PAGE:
You must change the overall memory allocation on a computer that runs Microsoft Exchange 2000 Server when all the following conditions are true:
- The computer contains 1 gigabyte (GB) or more of physical random access memory (RAM).
- The computer is home to mailboxes or to public folders.
You do not have to make changes if the computer does not have any mailboxes or public folders on it (such as a mail gateway).
After you have installed Windows 2000 Advanced
Server, you must modify the Boot.ini file and add the /3GB
parameter to the startup line. For example:
multi(0)disk(0)rdisk(0)partition(2)\WINNT="Microsoft Windows 2000 Advanced Server" /fastdetect /3GB
Some of the lines above have been wrapped for readability.
Do not add the /3GB
switch if you are running Windows 2000 Server, Microsoft Small Business Server 2000, or Microsoft BackOffice Server 2000. If the /3GB
switch has been added to the Boot.ini file on these operating systems, it must be removed because it can contribute to virtual memory fragmentation on these systems. This switch is designed for use only with Windows 2000 Advanced Server and later.
By default, Windows 2000 Advanced Server reserves 2 GB of
virtual address space for the kernel, and allows user mode processes (such as
the Exchange 2000 information store process, Store.exe) to use 2 GB of virtual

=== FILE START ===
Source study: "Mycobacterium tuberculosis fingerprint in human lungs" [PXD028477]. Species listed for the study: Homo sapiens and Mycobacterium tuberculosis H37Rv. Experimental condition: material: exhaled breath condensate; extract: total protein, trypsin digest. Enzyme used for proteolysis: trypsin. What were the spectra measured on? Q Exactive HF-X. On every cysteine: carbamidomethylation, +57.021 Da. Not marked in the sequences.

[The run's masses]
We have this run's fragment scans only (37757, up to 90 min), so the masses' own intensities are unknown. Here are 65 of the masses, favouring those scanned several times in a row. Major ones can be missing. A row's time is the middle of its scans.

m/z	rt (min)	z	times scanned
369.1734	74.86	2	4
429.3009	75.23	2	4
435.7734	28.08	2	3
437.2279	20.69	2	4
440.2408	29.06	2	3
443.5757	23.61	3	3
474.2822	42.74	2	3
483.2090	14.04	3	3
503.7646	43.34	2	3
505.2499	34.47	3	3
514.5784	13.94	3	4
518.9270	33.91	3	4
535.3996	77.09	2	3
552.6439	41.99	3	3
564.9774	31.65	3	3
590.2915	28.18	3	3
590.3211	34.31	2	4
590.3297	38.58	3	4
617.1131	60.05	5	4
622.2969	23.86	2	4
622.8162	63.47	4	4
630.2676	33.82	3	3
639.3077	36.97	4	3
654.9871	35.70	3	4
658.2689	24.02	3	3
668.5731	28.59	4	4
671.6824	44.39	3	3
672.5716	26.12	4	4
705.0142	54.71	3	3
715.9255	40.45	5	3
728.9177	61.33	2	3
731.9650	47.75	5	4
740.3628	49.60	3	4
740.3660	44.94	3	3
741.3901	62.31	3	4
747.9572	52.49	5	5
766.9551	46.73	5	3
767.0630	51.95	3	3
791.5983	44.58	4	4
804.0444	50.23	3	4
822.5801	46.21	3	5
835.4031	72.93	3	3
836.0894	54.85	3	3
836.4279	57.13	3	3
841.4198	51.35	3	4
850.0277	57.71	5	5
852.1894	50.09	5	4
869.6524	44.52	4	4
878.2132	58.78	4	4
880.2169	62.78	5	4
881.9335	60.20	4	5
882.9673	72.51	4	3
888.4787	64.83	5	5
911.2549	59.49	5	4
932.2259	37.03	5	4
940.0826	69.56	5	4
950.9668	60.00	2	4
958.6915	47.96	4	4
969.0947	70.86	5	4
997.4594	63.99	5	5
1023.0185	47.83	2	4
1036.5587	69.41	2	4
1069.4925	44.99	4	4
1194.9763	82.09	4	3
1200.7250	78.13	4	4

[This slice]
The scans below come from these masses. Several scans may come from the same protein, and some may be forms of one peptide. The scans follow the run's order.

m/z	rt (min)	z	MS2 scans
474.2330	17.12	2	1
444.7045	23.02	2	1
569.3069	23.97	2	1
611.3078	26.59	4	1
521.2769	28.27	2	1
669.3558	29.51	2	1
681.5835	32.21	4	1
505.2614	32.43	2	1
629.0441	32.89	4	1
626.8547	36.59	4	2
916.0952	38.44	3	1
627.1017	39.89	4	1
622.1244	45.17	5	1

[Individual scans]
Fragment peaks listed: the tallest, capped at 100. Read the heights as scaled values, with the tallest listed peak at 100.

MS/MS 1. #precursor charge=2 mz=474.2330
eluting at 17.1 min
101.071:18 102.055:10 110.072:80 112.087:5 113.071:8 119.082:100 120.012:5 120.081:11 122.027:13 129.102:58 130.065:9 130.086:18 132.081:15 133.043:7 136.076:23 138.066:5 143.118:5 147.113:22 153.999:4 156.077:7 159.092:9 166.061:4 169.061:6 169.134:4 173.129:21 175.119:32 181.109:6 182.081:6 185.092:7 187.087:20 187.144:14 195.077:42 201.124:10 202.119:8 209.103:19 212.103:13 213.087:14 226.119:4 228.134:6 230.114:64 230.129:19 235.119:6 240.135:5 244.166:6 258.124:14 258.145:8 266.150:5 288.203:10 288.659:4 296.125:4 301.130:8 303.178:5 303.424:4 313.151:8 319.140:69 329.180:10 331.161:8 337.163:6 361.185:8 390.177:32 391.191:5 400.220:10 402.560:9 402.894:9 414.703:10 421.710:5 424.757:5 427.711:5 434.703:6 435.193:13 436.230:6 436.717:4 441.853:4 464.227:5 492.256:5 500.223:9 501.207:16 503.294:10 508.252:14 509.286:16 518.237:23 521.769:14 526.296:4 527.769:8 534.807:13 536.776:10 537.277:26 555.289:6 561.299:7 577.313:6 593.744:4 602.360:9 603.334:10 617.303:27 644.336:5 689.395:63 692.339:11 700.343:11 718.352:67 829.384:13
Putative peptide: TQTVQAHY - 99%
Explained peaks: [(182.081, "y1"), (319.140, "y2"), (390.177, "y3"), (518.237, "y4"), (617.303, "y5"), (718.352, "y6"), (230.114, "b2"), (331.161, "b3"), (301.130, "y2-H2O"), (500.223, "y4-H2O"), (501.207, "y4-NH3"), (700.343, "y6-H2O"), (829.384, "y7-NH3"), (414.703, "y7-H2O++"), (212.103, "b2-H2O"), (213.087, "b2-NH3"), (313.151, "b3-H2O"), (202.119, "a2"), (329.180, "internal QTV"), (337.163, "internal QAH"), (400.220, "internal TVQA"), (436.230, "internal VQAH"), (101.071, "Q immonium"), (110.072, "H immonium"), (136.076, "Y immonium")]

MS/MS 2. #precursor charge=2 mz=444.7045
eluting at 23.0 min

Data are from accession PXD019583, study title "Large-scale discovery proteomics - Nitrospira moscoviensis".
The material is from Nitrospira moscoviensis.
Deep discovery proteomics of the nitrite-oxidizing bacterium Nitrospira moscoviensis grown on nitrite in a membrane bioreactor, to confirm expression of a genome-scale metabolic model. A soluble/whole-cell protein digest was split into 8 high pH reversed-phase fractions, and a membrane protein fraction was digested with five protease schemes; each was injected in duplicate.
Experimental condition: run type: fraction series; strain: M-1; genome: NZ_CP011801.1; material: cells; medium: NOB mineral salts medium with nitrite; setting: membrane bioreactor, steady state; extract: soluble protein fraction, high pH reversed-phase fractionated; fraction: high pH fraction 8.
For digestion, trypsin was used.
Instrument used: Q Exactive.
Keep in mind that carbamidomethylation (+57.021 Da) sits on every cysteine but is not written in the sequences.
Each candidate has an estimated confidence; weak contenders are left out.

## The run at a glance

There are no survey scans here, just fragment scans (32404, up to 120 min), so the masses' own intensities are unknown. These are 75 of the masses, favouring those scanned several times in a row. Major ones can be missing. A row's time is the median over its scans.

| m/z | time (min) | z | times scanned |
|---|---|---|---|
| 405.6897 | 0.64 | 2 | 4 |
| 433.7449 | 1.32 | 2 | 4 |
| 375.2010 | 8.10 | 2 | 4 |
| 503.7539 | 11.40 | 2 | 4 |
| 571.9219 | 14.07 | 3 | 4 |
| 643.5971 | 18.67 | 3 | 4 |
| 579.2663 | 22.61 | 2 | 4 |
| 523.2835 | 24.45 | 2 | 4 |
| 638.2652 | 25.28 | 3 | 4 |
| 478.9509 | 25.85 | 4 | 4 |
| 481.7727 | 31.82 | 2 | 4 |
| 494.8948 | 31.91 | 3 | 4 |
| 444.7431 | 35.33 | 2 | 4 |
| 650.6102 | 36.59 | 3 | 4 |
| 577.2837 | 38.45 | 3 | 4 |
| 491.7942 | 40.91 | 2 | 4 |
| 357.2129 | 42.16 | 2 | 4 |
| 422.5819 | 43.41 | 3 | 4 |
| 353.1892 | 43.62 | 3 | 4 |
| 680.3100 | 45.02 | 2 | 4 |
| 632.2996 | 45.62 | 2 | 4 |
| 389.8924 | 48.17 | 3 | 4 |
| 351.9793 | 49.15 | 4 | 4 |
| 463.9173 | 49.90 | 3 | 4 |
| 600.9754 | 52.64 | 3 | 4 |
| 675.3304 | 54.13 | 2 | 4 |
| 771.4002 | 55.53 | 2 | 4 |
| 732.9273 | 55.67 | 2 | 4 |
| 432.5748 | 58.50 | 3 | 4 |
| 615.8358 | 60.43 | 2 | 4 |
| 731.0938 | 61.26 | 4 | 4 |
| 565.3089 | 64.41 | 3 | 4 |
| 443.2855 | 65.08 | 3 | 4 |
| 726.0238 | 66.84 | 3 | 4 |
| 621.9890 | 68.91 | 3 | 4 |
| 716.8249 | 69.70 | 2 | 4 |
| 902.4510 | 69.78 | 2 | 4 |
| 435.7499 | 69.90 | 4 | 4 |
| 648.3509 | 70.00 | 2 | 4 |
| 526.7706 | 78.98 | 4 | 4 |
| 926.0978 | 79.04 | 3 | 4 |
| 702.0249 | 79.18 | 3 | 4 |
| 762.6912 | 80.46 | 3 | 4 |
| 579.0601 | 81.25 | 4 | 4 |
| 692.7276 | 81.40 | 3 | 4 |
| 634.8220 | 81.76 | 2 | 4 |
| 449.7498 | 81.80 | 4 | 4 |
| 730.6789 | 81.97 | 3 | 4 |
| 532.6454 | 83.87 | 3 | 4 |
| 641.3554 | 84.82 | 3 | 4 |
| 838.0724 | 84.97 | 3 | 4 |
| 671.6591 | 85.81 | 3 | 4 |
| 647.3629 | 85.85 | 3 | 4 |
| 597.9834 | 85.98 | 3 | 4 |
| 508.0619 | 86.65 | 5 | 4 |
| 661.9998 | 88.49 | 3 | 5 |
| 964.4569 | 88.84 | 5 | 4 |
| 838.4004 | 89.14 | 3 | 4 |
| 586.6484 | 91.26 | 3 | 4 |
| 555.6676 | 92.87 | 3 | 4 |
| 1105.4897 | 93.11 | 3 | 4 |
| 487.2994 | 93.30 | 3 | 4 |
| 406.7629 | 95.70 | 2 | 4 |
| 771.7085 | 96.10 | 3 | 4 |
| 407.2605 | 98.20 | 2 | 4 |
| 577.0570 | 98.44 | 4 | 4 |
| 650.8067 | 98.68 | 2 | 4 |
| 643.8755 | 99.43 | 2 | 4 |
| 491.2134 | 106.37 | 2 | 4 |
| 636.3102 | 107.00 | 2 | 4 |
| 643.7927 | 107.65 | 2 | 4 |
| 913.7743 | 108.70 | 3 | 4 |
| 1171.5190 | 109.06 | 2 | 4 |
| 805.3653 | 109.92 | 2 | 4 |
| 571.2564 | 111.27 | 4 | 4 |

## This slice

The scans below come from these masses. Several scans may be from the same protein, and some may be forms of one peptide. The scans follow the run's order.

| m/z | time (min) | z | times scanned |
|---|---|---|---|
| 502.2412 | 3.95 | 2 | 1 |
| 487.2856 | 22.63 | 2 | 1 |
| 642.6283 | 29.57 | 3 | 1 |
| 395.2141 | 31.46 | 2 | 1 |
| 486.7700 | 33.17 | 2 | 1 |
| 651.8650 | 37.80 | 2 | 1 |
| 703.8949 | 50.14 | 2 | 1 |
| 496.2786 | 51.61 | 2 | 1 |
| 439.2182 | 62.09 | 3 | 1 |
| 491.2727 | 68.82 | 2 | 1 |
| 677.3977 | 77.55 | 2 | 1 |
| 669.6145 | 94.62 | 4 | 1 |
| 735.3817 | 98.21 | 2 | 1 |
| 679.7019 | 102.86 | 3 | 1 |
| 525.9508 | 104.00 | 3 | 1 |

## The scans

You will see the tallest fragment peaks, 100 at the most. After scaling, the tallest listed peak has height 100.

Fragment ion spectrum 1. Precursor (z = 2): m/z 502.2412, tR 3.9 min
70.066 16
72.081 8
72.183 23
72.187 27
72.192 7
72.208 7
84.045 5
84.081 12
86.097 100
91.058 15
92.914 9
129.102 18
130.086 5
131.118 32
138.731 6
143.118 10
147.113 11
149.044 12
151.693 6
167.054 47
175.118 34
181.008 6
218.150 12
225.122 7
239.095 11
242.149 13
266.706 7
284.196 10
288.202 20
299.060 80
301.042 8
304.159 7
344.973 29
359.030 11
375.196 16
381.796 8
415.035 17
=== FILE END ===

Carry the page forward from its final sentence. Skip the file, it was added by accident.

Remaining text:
address space. Virtual address space for a specific process is allocated at
Startup and increases as more memory is used during run-time. It is normal for
the actual memory usage (working set) of a process to be much less than the
address space the process was allocated. On an Exchange 2000 server that has more
than 1 gigabyte of memory and that is home to mailboxes or public folders, you must modify Windows 2000 Advanced Server so
that 3 gigabytes are available for user mode applications.
For additional information
about this /3GB setting, click the following article numbers to view the articles in the Microsoft Knowledge Base:
Information on application use of 4GT RAM Tuning
Enabling 4GT RAM Tuning when you use Windows NT Server Enterprise Edition
It is very important that the Store.exe process does not run out
of virtual address space. When this happens, memory allocations fail (even if
there is plenty of physical RAM left) and you must restart the Microsoft
Exchange Information Store service.
For example, a server with 2 GB
of physical RAM without the /3GB
switch in the Boot.ini file will run out of memory when the
Store.exe virtual address space reaches 2 GB. Windows Task Manager shows that
only about 1.5 GB is actually being used but the server will be out of memory
You may also monitor the virtual address consumption
with Performance Monitoring. Add the Virtual Bytes
counter for the Store.exe process to ensure an accurate reading
of the virtual space. The Store.exe process is the only Exchange 2000 process
that you need to monitor; other Exchange 2000 processes will not grow large
enough to cause any problems.